Anaesthesia



.
Medicine/Medical. general or local insensibility, as to pain and other sensation, induced by certain interventions or drugs to permit the performance of surgery or other painful procedures.
Pathology. general loss of the senses of feeling, as pain, heat, cold, touch, and other less common varieties of sensation.
Psychiatry. absence of sensation due to psychological processes, as in conversion disorders.
Historical Examples

Wisdom cannot be imparted to children by parents under an anaesthesia that averts pain and suffering.
Child Versus Parent Stephen Wise

In Boston a monument has been erected to the discoverer of anaesthesia.
Stories Of Georgia Joel Chandler Harris

anaesthesia–It is well known that hypnotism may be used to render subjects insensible to pain.
Complete Hypnotism: Mesmerism, Mind-Reading and Spiritualism A. Alpheus

Rather than hurt her he found himself forced to the use of anaesthesia, which he hated.
McTeague Frank Norris

Gradually he emerged from the misty regions of anaesthesia, and realized that he was on a stretcher, and being carried.
Jimmie Higgins Upton Sinclair

anaesthesia, in its present sense, is truly a modern discovery, which is to be credited to the United States.
An Epitome of the History of Medicine Roswell Park

Tiger had taken over the anaesthesia, keeping the patient under as light a dosage of medication as was possible.
Star Surgeon Alan Nourse

They didn’t cut huge slices out of my hide without benefit of anaesthesia.
Highways in Hiding George Oliver Smith

Hysterical women in the primary stage of anaesthesia, sometimes imagine themselves the victims of assault.
Not Guilty Robert Blatchford

One hour later they pulled my fangs without benefit of anaesthesia.
Highways in Hiding George Oliver Smith

noun
local or general loss of bodily sensation, esp of touch, as the result of nerve damage or other abnormality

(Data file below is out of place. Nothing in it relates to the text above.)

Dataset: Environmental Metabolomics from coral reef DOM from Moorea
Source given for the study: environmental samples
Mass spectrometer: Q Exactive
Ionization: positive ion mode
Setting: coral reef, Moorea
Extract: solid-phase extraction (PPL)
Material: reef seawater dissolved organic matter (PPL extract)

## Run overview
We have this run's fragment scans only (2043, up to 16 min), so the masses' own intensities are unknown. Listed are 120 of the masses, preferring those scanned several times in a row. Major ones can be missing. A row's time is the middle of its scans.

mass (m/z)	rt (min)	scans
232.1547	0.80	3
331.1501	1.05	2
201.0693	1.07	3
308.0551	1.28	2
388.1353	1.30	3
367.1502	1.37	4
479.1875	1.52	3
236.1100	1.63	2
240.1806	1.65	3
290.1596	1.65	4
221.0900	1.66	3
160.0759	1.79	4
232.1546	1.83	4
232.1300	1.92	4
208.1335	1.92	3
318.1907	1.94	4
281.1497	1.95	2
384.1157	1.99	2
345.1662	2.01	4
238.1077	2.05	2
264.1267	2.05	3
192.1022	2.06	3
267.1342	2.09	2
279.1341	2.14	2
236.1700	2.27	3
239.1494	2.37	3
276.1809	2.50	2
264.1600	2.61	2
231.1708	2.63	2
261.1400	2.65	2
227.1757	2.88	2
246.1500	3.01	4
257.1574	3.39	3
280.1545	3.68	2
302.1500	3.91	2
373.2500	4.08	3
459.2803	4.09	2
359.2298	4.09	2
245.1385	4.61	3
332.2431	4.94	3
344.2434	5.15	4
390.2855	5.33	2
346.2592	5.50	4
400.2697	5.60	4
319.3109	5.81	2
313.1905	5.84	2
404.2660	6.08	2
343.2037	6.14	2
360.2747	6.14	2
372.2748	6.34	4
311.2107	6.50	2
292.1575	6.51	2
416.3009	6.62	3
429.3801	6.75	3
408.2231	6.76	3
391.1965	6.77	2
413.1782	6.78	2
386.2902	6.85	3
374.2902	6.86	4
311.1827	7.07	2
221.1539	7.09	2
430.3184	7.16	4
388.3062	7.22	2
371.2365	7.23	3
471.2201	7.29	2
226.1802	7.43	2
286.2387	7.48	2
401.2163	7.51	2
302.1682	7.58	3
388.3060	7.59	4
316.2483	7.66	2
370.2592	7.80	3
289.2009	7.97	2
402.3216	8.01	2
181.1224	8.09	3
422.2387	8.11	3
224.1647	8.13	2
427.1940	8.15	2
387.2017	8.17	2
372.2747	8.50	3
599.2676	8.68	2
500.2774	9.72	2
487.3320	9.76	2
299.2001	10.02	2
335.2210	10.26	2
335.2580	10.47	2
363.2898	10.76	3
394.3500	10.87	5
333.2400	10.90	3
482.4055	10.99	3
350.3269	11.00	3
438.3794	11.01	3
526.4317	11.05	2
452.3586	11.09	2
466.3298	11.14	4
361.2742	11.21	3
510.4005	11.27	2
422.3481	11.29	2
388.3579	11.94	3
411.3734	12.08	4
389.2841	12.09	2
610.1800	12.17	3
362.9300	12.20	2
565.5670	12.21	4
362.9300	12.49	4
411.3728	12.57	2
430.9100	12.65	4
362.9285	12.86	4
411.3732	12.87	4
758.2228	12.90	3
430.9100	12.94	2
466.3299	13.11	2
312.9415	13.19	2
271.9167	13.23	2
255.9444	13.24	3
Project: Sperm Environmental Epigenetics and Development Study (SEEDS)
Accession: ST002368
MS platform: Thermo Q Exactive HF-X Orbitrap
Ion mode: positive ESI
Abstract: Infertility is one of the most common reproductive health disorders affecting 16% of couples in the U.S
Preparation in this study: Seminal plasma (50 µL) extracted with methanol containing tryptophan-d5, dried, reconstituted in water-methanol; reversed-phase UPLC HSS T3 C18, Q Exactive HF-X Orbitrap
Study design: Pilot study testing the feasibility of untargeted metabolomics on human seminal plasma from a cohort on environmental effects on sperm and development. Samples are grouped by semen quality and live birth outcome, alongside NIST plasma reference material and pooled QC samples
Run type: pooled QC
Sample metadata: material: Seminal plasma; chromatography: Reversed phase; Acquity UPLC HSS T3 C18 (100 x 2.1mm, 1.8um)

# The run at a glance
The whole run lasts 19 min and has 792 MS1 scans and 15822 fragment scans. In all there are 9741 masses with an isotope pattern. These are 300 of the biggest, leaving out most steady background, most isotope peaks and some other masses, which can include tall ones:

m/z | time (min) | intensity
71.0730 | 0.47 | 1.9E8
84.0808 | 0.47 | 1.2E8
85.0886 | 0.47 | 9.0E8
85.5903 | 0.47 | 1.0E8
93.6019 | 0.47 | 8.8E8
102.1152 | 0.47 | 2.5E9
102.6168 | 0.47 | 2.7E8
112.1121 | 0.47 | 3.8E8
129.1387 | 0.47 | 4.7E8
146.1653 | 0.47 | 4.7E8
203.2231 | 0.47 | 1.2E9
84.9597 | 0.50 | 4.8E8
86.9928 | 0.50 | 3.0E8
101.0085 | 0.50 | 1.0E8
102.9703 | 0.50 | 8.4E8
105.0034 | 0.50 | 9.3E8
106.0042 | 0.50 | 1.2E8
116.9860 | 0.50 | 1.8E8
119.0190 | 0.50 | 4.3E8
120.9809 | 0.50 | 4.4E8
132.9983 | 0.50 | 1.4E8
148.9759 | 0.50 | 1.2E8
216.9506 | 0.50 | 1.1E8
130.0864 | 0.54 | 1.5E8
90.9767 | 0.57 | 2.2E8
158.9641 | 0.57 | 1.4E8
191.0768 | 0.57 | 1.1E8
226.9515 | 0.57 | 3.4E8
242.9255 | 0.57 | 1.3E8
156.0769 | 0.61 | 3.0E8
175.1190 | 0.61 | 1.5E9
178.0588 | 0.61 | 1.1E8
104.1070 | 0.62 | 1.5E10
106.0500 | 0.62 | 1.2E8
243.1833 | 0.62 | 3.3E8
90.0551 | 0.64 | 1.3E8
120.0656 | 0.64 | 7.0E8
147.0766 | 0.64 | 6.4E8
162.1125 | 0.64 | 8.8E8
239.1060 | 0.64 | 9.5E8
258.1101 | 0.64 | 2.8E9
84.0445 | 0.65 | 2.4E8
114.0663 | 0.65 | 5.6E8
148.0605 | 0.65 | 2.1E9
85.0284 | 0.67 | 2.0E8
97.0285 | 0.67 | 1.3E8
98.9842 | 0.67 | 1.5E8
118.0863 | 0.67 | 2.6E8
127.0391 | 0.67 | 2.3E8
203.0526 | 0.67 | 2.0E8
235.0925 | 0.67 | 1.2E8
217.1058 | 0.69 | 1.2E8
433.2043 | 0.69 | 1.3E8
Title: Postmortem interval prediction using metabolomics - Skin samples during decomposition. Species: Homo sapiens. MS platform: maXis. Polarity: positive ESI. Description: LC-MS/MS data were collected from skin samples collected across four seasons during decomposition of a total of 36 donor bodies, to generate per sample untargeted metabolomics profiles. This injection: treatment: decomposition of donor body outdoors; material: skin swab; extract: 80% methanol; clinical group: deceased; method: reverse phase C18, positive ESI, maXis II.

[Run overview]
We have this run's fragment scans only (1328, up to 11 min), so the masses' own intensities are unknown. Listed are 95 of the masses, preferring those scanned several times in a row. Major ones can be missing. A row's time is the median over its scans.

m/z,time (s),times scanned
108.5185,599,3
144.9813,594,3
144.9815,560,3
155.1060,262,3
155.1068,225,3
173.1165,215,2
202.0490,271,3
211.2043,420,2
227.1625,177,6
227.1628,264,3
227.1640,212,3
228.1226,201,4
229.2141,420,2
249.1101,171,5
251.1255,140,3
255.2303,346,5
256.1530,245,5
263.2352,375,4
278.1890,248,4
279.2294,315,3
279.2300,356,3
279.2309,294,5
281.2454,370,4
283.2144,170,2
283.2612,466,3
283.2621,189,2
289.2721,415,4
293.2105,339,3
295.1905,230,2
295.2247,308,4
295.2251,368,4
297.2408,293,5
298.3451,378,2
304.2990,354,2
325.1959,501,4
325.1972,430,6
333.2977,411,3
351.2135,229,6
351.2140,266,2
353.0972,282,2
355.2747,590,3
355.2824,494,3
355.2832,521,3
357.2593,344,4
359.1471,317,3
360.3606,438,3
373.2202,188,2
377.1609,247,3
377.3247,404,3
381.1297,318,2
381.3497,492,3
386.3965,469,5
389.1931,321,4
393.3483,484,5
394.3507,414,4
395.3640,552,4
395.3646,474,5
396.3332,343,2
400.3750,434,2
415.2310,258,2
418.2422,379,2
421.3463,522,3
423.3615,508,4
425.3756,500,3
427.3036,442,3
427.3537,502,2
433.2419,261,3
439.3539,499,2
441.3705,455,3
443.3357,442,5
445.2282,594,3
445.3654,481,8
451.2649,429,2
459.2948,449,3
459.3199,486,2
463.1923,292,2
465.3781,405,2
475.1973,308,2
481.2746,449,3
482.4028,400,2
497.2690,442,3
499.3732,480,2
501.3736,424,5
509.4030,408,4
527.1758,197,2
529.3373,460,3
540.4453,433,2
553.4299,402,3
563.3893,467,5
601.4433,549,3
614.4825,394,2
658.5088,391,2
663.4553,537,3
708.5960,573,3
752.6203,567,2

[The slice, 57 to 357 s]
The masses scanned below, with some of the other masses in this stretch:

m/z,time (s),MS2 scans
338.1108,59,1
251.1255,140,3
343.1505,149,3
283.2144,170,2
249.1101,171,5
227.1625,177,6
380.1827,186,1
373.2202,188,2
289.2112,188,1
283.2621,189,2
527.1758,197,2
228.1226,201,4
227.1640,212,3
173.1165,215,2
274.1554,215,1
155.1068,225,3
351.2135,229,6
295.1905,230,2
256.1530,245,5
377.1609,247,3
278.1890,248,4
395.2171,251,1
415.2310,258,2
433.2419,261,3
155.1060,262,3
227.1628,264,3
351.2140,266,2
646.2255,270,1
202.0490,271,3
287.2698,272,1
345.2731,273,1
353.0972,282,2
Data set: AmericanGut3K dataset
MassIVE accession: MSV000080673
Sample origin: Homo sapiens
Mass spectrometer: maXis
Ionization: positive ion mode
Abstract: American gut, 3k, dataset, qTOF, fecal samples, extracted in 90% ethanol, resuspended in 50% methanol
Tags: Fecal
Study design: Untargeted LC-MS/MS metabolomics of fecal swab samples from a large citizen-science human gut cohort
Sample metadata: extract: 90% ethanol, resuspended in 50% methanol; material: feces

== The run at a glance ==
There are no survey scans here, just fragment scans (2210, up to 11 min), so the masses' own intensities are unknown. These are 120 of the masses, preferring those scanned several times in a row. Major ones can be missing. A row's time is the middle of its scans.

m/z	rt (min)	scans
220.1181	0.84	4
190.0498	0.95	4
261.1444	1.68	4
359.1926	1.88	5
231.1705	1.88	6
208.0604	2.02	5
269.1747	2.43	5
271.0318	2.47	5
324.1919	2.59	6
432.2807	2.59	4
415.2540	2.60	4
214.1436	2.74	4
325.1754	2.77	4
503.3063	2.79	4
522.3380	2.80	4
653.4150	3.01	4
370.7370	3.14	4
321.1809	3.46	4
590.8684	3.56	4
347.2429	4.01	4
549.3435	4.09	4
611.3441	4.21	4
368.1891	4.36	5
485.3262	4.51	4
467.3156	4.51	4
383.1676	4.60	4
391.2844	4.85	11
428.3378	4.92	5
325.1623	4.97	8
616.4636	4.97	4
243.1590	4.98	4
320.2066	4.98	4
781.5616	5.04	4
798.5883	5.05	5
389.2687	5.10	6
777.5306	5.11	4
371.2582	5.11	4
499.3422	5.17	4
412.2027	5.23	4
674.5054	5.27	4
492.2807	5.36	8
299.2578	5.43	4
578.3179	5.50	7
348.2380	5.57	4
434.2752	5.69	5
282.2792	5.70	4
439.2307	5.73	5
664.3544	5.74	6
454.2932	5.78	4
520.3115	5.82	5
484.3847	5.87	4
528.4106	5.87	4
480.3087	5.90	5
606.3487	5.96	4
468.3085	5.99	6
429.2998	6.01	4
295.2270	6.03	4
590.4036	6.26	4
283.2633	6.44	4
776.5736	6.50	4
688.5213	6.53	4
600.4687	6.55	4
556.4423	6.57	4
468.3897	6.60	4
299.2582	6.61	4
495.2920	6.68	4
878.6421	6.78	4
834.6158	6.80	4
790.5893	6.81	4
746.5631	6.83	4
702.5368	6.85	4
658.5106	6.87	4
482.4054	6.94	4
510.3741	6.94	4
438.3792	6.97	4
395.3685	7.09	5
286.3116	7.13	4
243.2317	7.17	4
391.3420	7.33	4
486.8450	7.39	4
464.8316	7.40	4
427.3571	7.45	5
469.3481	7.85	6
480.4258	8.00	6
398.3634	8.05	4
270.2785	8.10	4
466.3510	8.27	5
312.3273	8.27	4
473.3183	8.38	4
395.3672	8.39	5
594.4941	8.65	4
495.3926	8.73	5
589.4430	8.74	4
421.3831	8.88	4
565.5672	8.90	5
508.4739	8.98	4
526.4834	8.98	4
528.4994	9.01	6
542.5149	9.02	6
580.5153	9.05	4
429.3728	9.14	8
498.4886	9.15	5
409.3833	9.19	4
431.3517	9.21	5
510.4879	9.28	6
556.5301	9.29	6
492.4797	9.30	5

loss of sensation, esp of pain, induced by drugs: called general anaesthesia when consciousness is lost and local anaesthesia when only a specific area of the body is involved
a general dullness or lack of feeling
noun
the usual US spelling of anaesthesia
n.

1721, “loss of feeling,” Modern Latin, from Greek anaisthesia “want of feeling, lack of sensation (to pleasure or pain),” from an- “without” (see an- (1)) + aisthesis “feeling,” from PIE root *au- “to perceive” (see audience). As “a procedure for the prevention of pain in surgical operations,” from 1846.
n.

alternative spelling of anaesthesia (q.v.). See ae.

anesthesia an·es·the·sia (ān’ĭs-thē’zhə)
n.

Total or partial loss of sensation, especially tactile sensibility, induced by disease, injury, acupuncture, or an anesthetic.

Local or general insensibility to pain with or without the loss of consciousness, induced by an anesthetic.

anesthesia
(ān’ĭs-thē’zhə)
Total or partial loss of sensation to touch or pain, caused by nerve injury or disease, or induced intentionally, especially by the administration of anesthetic drugs, to provide medical treatment. The first public use of ether to anesthetize a patient in Boston in 1846 initiated widespread acceptance of anesthetics in the Western world for surgical procedures and obstetrics. General anesthesia, administered as inhalation or intravenous agents, acts primarily on the brain, resulting in a temporary loss of consciousness. Regional or local anesthesia affects sensation in a specific anatomic area, and includes topical application of local anesthetics, blocking of peripheral nerves, spinal anesthesia, and epidural anesthesia, which is used commonly during childbirth.
anesthesia [(an-is-thee-zhuh)]

Loss of sensation or consciousness. Anesthesia can be induced by an anesthetic, by acupuncture, or as the result of injury or disease.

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